Seminar analyzes roots of Islamophobia

Haroon Moghul, a Musilm-American writer, speaks on the causes and effects of Islamophobia in the United States at the first of three seminars on Islam at 6 p.m. Wednesday in 100 Morrison Hall. Photo credit: Liesje Powers

By Taliyah Clark | Reporter

Haroon Moghul, a spokesperson on Islamic issues and a voice for the Muslim community, spoke about the roots and longevity of Islamophobia in the first of three seminars over Islam at 6 p.m. Wednesday in 100 Morrison Hall. The series is hosted by the Baylor Indian Subcontinent Student Association in partnership with the Ismaili Student Network.

Moghul, who is also a writer and commentator for major news networks such as CNN, TIME and the Washington Post, spoke about his life a Muslim-American and how his religious identity became his full time job.

“This is not something I asked for or even intended,” Moghul said. “I went to college at NYU, and I got involved in the Muslim student association and I found myself really passionate about it.”

Moghul said it is important to have these conversations about crossing racial and religious lines. Considering the state that our world is in now, it is important to him to break up set notions in people’s minds.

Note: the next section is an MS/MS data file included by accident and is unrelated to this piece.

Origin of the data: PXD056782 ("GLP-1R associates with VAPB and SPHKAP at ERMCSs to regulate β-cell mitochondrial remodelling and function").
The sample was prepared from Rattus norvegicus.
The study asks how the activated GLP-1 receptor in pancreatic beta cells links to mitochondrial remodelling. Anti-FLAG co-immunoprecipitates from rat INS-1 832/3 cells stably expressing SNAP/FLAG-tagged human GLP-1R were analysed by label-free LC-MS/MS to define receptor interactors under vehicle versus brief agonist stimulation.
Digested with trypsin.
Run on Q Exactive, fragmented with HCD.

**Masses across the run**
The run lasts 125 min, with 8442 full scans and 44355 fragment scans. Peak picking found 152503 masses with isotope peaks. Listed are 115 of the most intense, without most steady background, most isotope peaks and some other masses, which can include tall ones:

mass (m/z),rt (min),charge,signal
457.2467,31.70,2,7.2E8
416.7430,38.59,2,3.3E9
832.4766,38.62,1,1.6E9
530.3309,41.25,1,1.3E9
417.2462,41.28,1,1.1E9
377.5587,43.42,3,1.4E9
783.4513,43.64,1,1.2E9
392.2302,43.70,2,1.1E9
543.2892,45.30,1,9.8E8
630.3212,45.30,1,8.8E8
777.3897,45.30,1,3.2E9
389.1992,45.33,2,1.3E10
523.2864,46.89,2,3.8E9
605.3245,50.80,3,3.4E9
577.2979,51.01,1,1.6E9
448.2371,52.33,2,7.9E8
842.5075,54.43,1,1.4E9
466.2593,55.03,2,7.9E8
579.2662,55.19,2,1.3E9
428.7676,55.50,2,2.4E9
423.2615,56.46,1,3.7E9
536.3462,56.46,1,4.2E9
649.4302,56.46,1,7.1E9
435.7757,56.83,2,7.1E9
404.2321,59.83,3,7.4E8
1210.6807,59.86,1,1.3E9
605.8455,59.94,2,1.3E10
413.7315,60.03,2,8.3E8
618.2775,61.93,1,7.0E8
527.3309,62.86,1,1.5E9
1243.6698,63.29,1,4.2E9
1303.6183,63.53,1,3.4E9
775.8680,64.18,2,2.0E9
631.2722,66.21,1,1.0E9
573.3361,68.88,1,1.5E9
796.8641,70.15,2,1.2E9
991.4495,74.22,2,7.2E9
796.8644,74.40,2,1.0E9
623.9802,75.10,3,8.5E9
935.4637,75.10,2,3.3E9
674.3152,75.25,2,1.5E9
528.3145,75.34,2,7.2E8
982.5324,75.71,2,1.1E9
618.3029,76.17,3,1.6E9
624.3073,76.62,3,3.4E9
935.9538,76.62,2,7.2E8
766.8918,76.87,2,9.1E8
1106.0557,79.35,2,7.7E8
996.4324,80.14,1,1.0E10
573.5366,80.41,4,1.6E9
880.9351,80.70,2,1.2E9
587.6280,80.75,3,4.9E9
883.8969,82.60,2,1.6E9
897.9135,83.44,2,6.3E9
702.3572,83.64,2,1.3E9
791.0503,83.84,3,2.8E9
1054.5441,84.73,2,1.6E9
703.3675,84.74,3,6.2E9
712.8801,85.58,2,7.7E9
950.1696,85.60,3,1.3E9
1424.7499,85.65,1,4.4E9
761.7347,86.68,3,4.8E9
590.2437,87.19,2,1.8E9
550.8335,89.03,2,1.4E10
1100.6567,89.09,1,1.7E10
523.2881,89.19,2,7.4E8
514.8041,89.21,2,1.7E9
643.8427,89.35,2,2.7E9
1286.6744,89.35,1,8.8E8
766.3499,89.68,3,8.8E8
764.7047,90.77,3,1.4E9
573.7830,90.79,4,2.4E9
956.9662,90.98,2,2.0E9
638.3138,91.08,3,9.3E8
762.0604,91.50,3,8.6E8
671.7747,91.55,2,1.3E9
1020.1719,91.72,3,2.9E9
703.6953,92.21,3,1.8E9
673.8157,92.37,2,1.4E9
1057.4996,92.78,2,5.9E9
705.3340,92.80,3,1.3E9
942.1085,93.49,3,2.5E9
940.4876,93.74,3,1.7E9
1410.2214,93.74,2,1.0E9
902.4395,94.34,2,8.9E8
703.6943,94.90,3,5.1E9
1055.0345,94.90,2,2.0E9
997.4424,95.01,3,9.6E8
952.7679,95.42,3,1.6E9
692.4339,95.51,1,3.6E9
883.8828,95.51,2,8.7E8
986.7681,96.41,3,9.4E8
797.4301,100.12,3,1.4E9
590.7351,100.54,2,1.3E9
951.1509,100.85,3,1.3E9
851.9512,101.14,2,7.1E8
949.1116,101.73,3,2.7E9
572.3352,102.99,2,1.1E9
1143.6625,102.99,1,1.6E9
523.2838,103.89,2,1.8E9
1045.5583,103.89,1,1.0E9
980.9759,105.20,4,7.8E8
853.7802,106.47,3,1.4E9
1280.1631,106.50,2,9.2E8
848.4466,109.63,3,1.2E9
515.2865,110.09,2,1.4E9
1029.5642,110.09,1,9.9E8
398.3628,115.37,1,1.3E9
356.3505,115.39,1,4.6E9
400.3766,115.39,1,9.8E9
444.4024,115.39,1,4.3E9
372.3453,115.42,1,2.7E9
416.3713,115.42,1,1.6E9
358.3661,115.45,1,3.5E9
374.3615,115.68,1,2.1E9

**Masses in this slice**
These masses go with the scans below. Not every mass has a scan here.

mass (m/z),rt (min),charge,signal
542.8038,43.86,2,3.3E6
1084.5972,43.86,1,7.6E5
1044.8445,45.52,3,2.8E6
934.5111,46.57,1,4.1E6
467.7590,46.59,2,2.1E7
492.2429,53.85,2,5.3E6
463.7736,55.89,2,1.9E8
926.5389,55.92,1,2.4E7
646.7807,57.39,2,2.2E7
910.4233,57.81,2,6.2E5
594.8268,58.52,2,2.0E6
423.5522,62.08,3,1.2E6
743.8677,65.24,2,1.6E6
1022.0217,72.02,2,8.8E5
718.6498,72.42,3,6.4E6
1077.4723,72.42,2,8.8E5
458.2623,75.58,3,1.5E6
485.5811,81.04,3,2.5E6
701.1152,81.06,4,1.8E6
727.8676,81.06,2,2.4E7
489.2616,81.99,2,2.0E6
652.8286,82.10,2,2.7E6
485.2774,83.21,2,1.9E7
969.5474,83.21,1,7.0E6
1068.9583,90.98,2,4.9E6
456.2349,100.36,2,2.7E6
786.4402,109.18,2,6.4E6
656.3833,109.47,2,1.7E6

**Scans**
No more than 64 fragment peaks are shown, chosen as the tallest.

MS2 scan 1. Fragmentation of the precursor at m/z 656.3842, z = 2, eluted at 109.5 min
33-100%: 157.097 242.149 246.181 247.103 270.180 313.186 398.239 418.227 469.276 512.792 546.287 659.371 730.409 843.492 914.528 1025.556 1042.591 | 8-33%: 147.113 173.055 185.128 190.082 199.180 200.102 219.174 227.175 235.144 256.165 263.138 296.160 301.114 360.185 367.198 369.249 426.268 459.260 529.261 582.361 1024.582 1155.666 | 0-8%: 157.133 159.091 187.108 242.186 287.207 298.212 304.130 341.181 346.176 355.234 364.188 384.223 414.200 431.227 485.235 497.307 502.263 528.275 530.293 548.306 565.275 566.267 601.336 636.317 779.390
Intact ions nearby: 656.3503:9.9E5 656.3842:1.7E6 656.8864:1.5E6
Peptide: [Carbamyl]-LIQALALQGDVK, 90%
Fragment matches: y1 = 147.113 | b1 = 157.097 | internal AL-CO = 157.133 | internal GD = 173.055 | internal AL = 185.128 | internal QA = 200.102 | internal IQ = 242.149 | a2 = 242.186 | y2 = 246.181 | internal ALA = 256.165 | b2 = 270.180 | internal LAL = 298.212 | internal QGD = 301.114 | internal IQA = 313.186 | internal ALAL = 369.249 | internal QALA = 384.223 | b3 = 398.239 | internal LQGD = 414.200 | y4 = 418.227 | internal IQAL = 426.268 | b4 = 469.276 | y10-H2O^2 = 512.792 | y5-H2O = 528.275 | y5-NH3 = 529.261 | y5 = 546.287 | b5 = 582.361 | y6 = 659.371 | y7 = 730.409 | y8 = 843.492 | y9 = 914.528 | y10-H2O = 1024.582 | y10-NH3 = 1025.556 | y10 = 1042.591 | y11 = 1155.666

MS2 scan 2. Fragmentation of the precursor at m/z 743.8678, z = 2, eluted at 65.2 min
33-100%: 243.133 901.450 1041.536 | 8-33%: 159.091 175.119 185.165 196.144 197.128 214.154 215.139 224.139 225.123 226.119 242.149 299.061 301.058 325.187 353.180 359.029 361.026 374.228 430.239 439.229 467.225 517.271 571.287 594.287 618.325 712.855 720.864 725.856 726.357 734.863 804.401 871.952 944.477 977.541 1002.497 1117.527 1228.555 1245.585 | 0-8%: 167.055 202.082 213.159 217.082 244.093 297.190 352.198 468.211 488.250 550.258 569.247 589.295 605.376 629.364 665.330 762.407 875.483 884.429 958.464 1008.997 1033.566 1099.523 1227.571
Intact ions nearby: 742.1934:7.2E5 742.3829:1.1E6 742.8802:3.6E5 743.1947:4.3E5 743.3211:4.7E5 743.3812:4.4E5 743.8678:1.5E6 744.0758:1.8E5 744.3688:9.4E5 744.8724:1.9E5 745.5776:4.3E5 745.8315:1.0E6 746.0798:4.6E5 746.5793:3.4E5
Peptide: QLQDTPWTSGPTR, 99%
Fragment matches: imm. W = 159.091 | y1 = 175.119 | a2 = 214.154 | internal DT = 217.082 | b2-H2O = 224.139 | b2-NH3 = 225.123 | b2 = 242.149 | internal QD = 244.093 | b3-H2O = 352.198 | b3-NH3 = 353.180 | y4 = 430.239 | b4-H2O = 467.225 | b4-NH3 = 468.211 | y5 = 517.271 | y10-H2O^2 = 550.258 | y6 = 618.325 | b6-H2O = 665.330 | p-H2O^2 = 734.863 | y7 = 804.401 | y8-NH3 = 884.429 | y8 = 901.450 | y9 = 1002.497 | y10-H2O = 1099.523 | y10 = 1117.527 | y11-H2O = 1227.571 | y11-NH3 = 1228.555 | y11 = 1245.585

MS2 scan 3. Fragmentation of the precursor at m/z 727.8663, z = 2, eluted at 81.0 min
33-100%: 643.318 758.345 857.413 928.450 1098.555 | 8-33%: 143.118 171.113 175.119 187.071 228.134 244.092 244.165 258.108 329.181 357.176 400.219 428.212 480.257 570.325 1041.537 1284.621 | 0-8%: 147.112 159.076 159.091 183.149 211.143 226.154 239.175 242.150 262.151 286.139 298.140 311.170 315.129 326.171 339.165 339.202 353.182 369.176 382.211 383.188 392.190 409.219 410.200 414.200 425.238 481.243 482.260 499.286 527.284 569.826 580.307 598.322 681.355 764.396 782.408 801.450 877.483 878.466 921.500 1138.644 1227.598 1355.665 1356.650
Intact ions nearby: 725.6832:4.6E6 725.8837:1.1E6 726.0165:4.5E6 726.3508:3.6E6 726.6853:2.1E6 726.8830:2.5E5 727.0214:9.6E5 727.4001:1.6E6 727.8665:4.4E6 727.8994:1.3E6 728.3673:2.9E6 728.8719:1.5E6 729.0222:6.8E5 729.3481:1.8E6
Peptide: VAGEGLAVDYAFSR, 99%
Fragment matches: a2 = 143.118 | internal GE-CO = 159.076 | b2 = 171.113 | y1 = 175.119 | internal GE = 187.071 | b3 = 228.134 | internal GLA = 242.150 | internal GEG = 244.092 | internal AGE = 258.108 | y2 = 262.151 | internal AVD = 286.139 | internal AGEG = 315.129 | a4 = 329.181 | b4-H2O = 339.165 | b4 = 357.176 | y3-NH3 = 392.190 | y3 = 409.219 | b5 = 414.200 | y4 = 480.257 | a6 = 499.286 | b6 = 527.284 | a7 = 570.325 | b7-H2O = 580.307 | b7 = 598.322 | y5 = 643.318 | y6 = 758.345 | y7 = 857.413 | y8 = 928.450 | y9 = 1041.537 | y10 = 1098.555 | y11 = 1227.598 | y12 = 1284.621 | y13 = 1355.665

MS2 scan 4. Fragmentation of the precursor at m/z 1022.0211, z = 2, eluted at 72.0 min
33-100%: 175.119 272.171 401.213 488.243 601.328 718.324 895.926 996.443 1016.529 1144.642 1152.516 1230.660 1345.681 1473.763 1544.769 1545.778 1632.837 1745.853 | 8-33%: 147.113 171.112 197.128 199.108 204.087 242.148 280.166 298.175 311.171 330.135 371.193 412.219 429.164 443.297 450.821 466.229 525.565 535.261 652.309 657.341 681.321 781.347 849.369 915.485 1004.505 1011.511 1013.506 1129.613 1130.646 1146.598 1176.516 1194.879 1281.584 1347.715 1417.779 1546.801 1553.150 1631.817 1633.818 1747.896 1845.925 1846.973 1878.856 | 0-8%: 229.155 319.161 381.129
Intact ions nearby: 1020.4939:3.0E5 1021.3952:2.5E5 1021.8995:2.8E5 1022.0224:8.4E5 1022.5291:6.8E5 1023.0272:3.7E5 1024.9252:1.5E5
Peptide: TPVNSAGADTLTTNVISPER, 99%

“I chose to come to Baylor, because I have never been here, and I thought it would be a cool opportunity to interact with new people, and right now in this political climate I think it’s really important to have these conversations, especially with different people,” Moghul said.

Many of the audience members resonated with Moghul’s personal accounts of the stereotypes he’s faced, such as different political figures he’s worked with making assumptions about how he would respond to certain issues because of his faith.

Plano junior Sahir Amlani said a lot of the stereotype are fueled by fear and that other faith communities and Muslims should interact more.

“I think the more people get to know each other, the more they learn that we are really not that different,” Amlani said.

Dubai freshman Areesha Velani had the same takeaway from the seminar.

“A lot of times, Islamophobia is because of human instinct and fear, and I feel that everyone should develop an open mindset of other religions and other faiths,” Velani said.

The next seminar on Islam will be held in February 2017.